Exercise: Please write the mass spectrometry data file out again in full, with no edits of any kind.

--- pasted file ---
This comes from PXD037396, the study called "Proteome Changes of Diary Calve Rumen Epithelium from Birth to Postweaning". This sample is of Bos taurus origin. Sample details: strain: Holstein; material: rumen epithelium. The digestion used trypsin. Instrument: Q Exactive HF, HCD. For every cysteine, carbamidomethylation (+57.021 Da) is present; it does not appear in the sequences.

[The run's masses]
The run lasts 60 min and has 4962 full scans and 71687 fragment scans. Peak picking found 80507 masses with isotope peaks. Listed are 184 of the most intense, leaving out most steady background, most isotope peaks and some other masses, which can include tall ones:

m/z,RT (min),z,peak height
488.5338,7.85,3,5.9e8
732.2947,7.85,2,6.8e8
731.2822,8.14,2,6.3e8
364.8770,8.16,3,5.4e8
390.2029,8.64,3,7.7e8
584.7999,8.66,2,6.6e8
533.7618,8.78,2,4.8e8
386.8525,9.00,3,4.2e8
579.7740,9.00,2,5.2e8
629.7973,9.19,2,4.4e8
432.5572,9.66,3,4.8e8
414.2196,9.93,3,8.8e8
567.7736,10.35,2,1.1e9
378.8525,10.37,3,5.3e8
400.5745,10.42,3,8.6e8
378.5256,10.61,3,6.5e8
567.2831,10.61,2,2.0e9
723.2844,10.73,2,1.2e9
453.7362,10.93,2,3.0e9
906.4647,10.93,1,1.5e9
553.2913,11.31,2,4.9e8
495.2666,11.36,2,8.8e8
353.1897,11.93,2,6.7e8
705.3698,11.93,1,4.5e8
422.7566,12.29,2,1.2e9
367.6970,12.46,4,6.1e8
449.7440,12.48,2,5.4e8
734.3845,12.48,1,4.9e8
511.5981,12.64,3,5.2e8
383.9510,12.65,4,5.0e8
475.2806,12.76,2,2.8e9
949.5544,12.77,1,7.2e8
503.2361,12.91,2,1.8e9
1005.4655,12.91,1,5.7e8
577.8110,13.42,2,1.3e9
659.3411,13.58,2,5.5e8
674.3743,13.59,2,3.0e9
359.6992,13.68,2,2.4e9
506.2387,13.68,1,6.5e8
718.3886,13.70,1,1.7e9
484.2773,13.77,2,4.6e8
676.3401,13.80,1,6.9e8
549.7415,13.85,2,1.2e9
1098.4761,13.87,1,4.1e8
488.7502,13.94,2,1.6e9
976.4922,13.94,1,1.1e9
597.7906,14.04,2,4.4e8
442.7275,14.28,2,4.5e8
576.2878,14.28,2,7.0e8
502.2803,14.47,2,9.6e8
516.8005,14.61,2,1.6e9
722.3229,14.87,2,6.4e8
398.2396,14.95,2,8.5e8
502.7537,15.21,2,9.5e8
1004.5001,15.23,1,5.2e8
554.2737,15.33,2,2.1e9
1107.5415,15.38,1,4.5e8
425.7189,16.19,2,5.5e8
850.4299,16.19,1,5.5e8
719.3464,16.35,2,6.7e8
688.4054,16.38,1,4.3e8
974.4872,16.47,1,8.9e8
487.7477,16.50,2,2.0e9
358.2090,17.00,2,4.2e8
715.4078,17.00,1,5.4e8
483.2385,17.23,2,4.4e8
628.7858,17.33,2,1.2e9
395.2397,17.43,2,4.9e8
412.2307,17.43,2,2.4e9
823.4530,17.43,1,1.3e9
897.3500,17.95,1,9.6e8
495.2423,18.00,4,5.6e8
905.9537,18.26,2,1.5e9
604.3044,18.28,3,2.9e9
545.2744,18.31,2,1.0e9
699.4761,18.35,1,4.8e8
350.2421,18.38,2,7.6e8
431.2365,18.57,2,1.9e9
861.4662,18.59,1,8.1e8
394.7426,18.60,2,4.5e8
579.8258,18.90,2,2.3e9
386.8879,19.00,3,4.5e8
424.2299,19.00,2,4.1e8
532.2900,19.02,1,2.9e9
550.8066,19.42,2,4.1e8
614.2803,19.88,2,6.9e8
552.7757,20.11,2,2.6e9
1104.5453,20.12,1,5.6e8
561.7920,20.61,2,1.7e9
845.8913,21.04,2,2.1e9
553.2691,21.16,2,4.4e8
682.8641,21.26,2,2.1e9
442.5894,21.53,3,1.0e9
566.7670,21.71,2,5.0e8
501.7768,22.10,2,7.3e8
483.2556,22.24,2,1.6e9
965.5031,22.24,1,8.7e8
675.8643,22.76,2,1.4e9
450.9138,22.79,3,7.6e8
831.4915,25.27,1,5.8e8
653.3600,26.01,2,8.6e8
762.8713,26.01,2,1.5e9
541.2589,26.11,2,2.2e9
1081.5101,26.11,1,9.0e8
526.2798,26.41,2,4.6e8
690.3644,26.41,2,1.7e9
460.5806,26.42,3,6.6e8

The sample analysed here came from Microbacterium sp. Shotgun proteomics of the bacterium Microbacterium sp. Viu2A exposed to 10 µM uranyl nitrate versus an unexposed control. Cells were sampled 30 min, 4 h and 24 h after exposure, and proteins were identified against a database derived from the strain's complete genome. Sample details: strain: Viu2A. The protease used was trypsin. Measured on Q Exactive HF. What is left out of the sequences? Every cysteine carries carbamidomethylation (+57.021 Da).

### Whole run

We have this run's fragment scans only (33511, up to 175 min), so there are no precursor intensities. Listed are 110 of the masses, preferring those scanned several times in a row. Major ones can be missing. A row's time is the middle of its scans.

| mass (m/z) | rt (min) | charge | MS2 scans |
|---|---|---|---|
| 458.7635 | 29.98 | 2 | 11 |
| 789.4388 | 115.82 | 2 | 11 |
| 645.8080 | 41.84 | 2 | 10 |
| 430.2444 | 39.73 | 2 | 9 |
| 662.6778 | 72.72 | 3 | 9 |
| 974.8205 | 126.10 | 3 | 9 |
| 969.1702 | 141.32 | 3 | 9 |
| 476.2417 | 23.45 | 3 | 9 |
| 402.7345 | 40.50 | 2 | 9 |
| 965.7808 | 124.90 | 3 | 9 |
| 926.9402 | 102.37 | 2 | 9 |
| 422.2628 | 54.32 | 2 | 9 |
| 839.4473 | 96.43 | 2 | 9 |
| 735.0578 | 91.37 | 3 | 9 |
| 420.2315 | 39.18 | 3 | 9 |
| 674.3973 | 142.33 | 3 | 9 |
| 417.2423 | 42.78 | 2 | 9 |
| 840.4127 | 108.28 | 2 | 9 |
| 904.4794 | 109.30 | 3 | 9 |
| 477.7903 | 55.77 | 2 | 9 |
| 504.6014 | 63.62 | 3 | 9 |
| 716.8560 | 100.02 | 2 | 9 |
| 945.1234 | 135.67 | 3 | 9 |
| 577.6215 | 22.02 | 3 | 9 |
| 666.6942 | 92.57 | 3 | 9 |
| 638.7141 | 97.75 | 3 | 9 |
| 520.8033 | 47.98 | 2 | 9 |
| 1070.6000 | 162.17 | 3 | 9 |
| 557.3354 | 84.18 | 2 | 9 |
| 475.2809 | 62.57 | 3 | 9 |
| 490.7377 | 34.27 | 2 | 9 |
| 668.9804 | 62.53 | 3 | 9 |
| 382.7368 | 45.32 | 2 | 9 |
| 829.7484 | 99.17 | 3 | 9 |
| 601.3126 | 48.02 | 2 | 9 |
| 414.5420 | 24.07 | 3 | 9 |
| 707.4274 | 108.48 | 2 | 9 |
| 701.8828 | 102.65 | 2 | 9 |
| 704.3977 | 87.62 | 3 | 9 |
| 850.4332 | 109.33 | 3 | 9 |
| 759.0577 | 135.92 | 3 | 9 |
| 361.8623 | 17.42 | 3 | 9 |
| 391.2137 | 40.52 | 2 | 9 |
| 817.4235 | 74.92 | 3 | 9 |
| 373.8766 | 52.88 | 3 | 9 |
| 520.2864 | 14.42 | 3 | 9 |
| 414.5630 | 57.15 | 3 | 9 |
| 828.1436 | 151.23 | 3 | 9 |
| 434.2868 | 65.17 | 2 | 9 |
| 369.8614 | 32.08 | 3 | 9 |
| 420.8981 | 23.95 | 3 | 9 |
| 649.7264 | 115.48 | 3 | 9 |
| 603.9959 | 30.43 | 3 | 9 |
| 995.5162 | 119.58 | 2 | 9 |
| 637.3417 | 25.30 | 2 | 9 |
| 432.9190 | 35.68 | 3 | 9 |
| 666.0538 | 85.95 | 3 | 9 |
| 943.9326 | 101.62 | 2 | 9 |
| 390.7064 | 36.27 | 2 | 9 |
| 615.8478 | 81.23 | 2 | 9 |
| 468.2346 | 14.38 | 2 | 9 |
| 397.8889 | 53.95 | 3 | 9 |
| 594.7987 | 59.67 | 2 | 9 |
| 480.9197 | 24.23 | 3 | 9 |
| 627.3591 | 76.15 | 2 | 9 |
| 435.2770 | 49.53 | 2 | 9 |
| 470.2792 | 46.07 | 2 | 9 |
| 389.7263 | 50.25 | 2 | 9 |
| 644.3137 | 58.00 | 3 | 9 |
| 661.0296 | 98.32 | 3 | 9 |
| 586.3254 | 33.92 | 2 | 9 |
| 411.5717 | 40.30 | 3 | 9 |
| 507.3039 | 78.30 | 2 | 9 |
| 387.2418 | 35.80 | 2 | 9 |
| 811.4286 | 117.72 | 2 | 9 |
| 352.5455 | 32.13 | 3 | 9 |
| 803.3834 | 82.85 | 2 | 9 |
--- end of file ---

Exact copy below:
This comes from PXD037396, the study called "Proteome Changes of Diary Calve Rumen Epithelium from Birth to Postweaning". This sample is of Bos taurus origin. Sample details: strain: Holstein; material: rumen epithelium. The digestion used trypsin. Instrument: Q Exactive HF, HCD. For every cysteine, carbamidomethylation (+57.021 Da) is present; it does not appear in the sequences.

[The run's masses]
The run lasts 60 min and has 4962 full scans and 71687 fragment scans. Peak picking found 80507 masses with isotope peaks. Listed are 184 of the most intense, leaving out most steady background, most isotope peaks and some other masses, which can include tall ones:

m/z,RT (min),z,peak height
488.5338,7.85,3,5.9e8
732.2947,7.85,2,6.8e8
731.2822,8.14,2,6.3e8
364.8770,8.16,3,5.4e8
390.2029,8.64,3,7.7e8
584.7999,8.66,2,6.6e8
533.7618,8.78,2,4.8e8
386.8525,9.00,3,4.2e8
579.7740,9.00,2,5.2e8
629.7973,9.19,2,4.4e8
432.5572,9.66,3,4.8e8
414.2196,9.93,3,8.8e8
567.7736,10.35,2,1.1e9
378.8525,10.37,3,5.3e8
400.5745,10.42,3,8.6e8
378.5256,10.61,3,6.5e8
567.2831,10.61,2,2.0e9
723.2844,10.73,2,1.2e9
453.7362,10.93,2,3.0e9
906.4647,10.93,1,1.5e9
553.2913,11.31,2,4.9e8
495.2666,11.36,2,8.8e8
353.1897,11.93,2,6.7e8
705.3698,11.93,1,4.5e8
422.7566,12.29,2,1.2e9
367.6970,12.46,4,6.1e8
449.7440,12.48,2,5.4e8
734.3845,12.48,1,4.9e8
511.5981,12.64,3,5.2e8
383.9510,12.65,4,5.0e8
475.2806,12.76,2,2.8e9
949.5544,12.77,1,7.2e8
503.2361,12.91,2,1.8e9
1005.4655,12.91,1,5.7e8
577.8110,13.42,2,1.3e9
659.3411,13.58,2,5.5e8
674.3743,13.59,2,3.0e9
359.6992,13.68,2,2.4e9
506.2387,13.68,1,6.5e8
718.3886,13.70,1,1.7e9
484.2773,13.77,2,4.6e8
676.3401,13.80,1,6.9e8
549.7415,13.85,2,1.2e9
1098.4761,13.87,1,4.1e8
488.7502,13.94,2,1.6e9
976.4922,13.94,1,1.1e9
597.7906,14.04,2,4.4e8
442.7275,14.28,2,4.5e8
576.2878,14.28,2,7.0e8
502.2803,14.47,2,9.6e8
516.8005,14.61,2,1.6e9
722.3229,14.87,2,6.4e8
398.2396,14.95,2,8.5e8
502.7537,15.21,2,9.5e8
1004.5001,15.23,1,5.2e8
554.2737,15.33,2,2.1e9
1107.5415,15.38,1,4.5e8
425.7189,16.19,2,5.5e8
850.4299,16.19,1,5.5e8
719.3464,16.35,2,6.7e8
688.4054,16.38,1,4.3e8
974.4872,16.47,1,8.9e8
487.7477,16.50,2,2.0e9
358.2090,17.00,2,4.2e8
715.4078,17.00,1,5.4e8
483.2385,17.23,2,4.4e8
628.7858,17.33,2,1.2e9
395.2397,17.43,2,4.9e8
412.2307,17.43,2,2.4e9
823.4530,17.43,1,1.3e9
897.3500,17.95,1,9.6e8
495.2423,18.00,4,5.6e8
905.9537,18.26,2,1.5e9
604.3044,18.28,3,2.9e9
545.2744,18.31,2,1.0e9
699.4761,18.35,1,4.8e8
350.2421,18.38,2,7.6e8
431.2365,18.57,2,1.9e9
861.4662,18.59,1,8.1e8
394.7426,18.60,2,4.5e8
579.8258,18.90,2,2.3e9
386.8879,19.00,3,4.5e8
424.2299,19.00,2,4.1e8
532.2900,19.02,1,2.9e9
550.8066,19.42,2,4.1e8
614.2803,19.88,2,6.9e8
552.7757,20.11,2,2.6e9
1104.5453,20.12,1,5.6e8
561.7920,20.61,2,1.7e9
845.8913,21.04,2,2.1e9
553.2691,21.16,2,4.4e8
682.8641,21.26,2,2.1e9
442.5894,21.53,3,1.0e9
566.7670,21.71,2,5.0e8
501.7768,22.10,2,7.3e8
483.2556,22.24,2,1.6e9
965.5031,22.24,1,8.7e8
675.8643,22.76,2,1.4e9
450.9138,22.79,3,7.6e8
831.4915,25.27,1,5.8e8
653.3600,26.01,2,8.6e8
762.8713,26.01,2,1.5e9
541.2589,26.11,2,2.2e9
1081.5101,26.11,1,9.0e8
526.2798,26.41,2,4.6e8
690.3644,26.41,2,1.7e9
460.5806,26.42,3,6.6e8

The sample analysed here came from Microbacterium sp. Shotgun proteomics of the bacterium Microbacterium sp. Viu2A exposed to 10 µM uranyl nitrate versus an unexposed control. Cells were sampled 30 min, 4 h and 24 h after exposure, and proteins were identified against a database derived from the strain's complete genome. Sample details: strain: Viu2A. The protease used was trypsin. Measured on Q Exactive HF. What is left out of the sequences? Every cysteine carries carbamidomethylation (+57.021 Da).

### Whole run

We have this run's fragment scans only (33511, up to 175 min), so there are no precursor intensities. Listed are 110 of the masses, preferring those scanned several times in a row. Major ones can be missing. A row's time is the middle of its scans.

| mass (m/z) | rt (min) | charge | MS2 scans |
|---|---|---|---|
| 458.7635 | 29.98 | 2 | 11 |
| 789.4388 | 115.82 | 2 | 11 |
| 645.8080 | 41.84 | 2 | 10 |
| 430.2444 | 39.73 | 2 | 9 |
| 662.6778 | 72.72 | 3 | 9 |
| 974.8205 | 126.10 | 3 | 9 |
| 969.1702 | 141.32 | 3 | 9 |
| 476.2417 | 23.45 | 3 | 9 |
| 402.7345 | 40.50 | 2 | 9 |
| 965.7808 | 124.90 | 3 | 9 |
| 926.9402 | 102.37 | 2 | 9 |
| 422.2628 | 54.32 | 2 | 9 |
| 839.4473 | 96.43 | 2 | 9 |
| 735.0578 | 91.37 | 3 | 9 |
| 420.2315 | 39.18 | 3 | 9 |
| 674.3973 | 142.33 | 3 | 9 |
| 417.2423 | 42.78 | 2 | 9 |
| 840.4127 | 108.28 | 2 | 9 |
| 904.4794 | 109.30 | 3 | 9 |
| 477.7903 | 55.77 | 2 | 9 |
| 504.6014 | 63.62 | 3 | 9 |
| 716.8560 | 100.02 | 2 | 9 |
| 945.1234 | 135.67 | 3 | 9 |
| 577.6215 | 22.02 | 3 | 9 |
| 666.6942 | 92.57 | 3 | 9 |
| 638.7141 | 97.75 | 3 | 9 |
| 520.8033 | 47.98 | 2 | 9 |
| 1070.6000 | 162.17 | 3 | 9 |
| 557.3354 | 84.18 | 2 | 9 |
| 475.2809 | 62.57 | 3 | 9 |
| 490.7377 | 34.27 | 2 | 9 |
| 668.9804 | 62.53 | 3 | 9 |
| 382.7368 | 45.32 | 2 | 9 |
| 829.7484 | 99.17 | 3 | 9 |
| 601.3126 | 48.02 | 2 | 9 |
| 414.5420 | 24.07 | 3 | 9 |
| 707.4274 | 108.48 | 2 | 9 |
| 701.8828 | 102.65 | 2 | 9 |
| 704.3977 | 87.62 | 3 | 9 |
| 850.4332 | 109.33 | 3 | 9 |
| 759.0577 | 135.92 | 3 | 9 |
| 361.8623 | 17.42 | 3 | 9 |
| 391.2137 | 40.52 | 2 | 9 |
| 817.4235 | 74.92 | 3 | 9 |
| 373.8766 | 52.88 | 3 | 9 |
| 520.2864 | 14.42 | 3 | 9 |
| 414.5630 | 57.15 | 3 | 9 |
| 828.1436 | 151.23 | 3 | 9 |
| 434.2868 | 65.17 | 2 | 9 |
| 369.8614 | 32.08 | 3 | 9 |
| 420.8981 | 23.95 | 3 | 9 |
| 649.7264 | 115.48 | 3 | 9 |
| 603.9959 | 30.43 | 3 | 9 |
| 995.5162 | 119.58 | 2 | 9 |
| 637.3417 | 25.30 | 2 | 9 |
| 432.9190 | 35.68 | 3 | 9 |
| 666.0538 | 85.95 | 3 | 9 |
| 943.9326 | 101.62 | 2 | 9 |
| 390.7064 | 36.27 | 2 | 9 |
| 615.8478 | 81.23 | 2 | 9 |
| 468.2346 | 14.38 | 2 | 9 |
| 397.8889 | 53.95 | 3 | 9 |
| 594.7987 | 59.67 | 2 | 9 |
| 480.9197 | 24.23 | 3 | 9 |
| 627.3591 | 76.15 | 2 | 9 |
| 435.2770 | 49.53 | 2 | 9 |
| 470.2792 | 46.07 | 2 | 9 |
| 389.7263 | 50.25 | 2 | 9 |
| 644.3137 | 58.00 | 3 | 9 |
| 661.0296 | 98.32 | 3 | 9 |
| 586.3254 | 33.92 | 2 | 9 |
| 411.5717 | 40.30 | 3 | 9 |
| 507.3039 | 78.30 | 2 | 9 |
| 387.2418 | 35.80 | 2 | 9 |
| 811.4286 | 117.72 | 2 | 9 |
| 352.5455 | 32.13 | 3 | 9 |
| 803.3834 | 82.85 | 2 | 9 |